Amazon’s most recent logistics headache, though, is a decidedly low-tech stumbling block, albeit one that has bedeviled startups liked Uber in the past: driver classification. Three drivers have sued the e-commerce giant, claiming that they had to follow rules and scheduling practices as if they were employees even though they were technically independent contractors.
The suit, which was filed in U.S. District Court in Washington State on October 4, claims the following:
Amazon has misclassified delivery drivers with whom it has directly contracted as independent contractors when they are actually employees. In so doing, Amazon has violated the federal Fair Labor Standard Act (“FLSA”), 29 U.S.C. §§ 201
et seq., by failing to assure they receive minimum wage, after accounting for necessary business expenses that the drivers must pay such as gas and car maintenance, as well as failing to pay overtime for hours worked in excess of forty per week.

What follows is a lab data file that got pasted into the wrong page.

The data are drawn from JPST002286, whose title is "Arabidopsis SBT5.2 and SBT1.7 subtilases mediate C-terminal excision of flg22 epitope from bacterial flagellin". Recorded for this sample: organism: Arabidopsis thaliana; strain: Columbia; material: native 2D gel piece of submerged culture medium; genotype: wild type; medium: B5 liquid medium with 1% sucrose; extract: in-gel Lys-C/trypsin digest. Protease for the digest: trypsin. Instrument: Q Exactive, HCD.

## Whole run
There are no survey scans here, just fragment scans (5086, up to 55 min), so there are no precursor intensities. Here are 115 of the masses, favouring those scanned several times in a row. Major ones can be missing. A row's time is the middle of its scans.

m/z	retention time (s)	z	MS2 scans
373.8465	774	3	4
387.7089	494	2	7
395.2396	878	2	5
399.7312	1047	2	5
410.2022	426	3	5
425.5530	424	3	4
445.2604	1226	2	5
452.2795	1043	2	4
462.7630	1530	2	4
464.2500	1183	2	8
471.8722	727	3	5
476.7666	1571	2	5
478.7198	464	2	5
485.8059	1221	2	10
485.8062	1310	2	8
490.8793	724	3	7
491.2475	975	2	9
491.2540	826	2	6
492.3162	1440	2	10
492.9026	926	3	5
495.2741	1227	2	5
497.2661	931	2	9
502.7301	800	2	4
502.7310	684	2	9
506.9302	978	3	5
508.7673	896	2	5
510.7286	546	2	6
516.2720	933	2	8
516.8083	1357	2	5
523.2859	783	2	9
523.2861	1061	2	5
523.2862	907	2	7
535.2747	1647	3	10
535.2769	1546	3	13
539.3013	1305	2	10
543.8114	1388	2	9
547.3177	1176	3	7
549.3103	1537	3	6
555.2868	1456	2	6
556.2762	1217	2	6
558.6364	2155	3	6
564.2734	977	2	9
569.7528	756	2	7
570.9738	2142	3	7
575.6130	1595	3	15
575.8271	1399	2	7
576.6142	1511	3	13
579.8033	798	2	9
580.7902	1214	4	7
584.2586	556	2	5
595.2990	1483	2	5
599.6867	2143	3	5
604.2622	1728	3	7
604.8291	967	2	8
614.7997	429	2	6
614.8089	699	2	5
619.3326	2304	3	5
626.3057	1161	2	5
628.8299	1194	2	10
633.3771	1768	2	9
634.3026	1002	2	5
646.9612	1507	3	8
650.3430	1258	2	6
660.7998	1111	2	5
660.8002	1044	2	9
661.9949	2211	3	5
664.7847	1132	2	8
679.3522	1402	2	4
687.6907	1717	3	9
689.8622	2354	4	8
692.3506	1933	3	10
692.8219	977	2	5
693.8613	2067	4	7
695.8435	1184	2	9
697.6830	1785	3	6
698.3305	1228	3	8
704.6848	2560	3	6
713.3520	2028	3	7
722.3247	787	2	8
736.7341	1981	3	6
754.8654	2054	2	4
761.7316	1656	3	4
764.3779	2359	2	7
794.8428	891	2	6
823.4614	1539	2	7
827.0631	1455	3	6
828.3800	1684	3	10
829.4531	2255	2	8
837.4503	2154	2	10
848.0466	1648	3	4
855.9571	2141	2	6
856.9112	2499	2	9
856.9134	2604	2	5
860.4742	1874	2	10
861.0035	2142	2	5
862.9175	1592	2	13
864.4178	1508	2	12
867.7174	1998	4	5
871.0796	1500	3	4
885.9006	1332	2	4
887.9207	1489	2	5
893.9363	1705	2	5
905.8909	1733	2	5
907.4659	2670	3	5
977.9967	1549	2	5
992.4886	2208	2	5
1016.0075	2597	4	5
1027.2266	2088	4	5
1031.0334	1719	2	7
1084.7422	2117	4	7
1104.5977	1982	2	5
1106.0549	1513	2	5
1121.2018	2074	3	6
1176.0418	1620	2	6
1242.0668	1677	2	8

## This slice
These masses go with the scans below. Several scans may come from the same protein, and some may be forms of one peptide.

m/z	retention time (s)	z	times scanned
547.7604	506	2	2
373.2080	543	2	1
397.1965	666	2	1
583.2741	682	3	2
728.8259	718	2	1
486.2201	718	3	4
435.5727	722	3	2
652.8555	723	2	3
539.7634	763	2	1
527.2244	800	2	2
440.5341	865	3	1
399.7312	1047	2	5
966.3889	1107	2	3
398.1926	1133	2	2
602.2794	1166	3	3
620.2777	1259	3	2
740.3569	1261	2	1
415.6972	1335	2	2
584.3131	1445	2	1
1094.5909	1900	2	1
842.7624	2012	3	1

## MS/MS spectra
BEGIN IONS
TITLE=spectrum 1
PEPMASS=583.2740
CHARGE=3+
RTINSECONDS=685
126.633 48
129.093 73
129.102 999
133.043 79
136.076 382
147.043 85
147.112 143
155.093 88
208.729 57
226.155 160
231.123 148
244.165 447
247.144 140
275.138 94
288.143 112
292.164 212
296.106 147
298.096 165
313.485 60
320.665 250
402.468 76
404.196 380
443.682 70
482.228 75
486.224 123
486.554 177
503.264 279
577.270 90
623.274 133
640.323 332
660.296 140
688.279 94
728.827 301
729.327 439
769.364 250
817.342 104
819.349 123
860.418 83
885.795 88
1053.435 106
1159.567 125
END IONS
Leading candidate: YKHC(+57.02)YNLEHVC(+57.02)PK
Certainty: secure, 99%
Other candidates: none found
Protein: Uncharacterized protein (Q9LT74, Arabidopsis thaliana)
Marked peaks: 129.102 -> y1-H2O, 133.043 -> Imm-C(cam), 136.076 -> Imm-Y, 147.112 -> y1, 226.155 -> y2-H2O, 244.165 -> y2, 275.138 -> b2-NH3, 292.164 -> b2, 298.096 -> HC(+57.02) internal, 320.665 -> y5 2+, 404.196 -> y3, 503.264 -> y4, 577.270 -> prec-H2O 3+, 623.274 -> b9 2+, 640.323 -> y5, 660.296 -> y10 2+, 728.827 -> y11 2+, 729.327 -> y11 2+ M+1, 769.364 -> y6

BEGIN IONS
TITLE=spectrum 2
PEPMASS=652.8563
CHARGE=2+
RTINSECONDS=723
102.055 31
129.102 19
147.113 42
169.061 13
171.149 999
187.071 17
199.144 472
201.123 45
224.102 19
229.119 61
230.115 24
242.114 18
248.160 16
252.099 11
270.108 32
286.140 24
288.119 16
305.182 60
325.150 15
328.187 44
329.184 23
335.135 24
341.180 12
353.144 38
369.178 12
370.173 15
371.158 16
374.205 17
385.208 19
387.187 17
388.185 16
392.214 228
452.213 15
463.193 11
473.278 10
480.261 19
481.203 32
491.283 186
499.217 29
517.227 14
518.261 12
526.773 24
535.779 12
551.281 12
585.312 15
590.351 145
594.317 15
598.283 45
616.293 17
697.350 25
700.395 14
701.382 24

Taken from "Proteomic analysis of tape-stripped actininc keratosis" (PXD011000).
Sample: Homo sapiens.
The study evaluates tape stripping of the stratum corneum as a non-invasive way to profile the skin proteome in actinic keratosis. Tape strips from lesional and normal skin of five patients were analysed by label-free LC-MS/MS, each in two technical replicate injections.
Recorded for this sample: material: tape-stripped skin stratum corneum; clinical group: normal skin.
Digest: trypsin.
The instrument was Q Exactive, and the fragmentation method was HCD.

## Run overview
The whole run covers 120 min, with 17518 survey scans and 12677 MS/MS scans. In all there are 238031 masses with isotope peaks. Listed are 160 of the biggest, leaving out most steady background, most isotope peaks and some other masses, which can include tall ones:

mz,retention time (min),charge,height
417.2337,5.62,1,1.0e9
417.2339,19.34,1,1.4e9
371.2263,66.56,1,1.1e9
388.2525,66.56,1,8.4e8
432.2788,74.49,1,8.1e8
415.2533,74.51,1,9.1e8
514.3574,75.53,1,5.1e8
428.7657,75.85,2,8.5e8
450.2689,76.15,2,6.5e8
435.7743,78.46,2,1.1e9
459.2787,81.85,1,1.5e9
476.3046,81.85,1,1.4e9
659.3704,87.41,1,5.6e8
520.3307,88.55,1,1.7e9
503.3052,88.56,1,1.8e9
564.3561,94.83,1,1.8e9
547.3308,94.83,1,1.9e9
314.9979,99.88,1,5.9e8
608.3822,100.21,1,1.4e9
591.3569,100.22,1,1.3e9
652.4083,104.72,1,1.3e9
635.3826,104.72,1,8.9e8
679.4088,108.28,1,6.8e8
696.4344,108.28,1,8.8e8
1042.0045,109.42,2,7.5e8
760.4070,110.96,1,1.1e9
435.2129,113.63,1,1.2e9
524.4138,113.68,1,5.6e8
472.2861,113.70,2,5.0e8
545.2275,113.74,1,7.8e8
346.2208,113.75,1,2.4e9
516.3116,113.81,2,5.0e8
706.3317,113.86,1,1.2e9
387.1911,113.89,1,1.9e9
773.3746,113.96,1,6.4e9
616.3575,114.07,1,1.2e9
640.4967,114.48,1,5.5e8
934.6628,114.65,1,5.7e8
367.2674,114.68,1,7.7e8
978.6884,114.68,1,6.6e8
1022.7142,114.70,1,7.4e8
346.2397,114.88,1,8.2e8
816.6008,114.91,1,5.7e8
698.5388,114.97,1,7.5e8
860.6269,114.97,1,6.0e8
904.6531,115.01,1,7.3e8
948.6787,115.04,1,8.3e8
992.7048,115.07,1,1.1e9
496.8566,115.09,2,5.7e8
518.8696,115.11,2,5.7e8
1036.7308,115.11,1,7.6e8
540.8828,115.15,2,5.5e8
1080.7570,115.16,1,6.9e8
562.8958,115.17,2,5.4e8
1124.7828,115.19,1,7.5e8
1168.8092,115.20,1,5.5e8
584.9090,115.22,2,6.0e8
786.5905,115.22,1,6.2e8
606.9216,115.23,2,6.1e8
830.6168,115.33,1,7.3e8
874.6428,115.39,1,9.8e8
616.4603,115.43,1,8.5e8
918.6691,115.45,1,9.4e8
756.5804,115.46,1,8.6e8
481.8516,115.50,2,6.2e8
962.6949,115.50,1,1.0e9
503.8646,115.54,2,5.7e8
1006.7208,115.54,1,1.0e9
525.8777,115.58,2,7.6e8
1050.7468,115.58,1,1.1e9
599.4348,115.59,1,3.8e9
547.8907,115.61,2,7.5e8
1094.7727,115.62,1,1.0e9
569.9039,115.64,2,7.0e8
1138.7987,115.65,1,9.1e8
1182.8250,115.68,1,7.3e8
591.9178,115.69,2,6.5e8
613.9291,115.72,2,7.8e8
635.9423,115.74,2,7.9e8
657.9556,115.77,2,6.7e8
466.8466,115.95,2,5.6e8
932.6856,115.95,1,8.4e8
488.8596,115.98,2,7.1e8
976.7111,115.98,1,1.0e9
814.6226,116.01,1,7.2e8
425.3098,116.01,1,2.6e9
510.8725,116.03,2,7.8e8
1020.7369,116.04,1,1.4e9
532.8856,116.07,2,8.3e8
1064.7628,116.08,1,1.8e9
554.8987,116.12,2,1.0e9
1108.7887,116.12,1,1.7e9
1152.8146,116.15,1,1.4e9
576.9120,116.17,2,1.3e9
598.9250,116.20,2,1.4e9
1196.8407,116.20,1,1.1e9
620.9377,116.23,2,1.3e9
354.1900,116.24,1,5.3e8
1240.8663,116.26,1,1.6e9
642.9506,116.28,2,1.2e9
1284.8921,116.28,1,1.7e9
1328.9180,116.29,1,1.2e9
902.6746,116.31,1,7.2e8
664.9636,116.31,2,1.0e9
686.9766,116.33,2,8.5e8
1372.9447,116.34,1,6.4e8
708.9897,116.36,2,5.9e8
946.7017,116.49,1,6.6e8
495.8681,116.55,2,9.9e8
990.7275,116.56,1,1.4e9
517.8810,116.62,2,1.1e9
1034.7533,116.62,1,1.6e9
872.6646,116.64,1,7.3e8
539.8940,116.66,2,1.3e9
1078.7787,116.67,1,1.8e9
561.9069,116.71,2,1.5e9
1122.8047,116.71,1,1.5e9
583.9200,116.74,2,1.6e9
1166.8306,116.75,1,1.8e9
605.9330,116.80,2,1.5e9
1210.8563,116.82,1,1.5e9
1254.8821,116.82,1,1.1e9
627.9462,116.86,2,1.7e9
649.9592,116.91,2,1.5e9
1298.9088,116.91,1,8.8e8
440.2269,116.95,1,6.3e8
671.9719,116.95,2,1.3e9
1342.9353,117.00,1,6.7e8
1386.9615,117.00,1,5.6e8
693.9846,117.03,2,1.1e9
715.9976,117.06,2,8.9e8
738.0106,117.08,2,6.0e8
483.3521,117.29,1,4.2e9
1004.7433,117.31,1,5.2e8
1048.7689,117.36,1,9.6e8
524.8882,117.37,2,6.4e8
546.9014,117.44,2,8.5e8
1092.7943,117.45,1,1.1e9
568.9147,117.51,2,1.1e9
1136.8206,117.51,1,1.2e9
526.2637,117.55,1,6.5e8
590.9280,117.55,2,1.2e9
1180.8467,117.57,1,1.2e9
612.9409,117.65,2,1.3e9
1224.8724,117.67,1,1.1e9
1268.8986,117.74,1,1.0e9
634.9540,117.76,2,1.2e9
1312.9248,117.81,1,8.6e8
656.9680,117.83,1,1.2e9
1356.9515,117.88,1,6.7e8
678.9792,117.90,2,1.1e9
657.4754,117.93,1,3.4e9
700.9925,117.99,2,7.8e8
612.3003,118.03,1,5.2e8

This isn’t the first time Amazon has been hit with a lawsuit over driver classification. Last year, four drivers hired by a courier service to make Amazon Prime Now deliveries sued the company for withholding pay and benefits, similarly claiming that they earned less than minimum wage due to out-of-pocket costs. Those drivers argued that since they had to go through employee training and wear badges with the Amazon logo, they should have been classified as Amazon employees. They were later reclassified that way.
Read the full story at Amazon Drivers Sue for Not Being Paid As Employees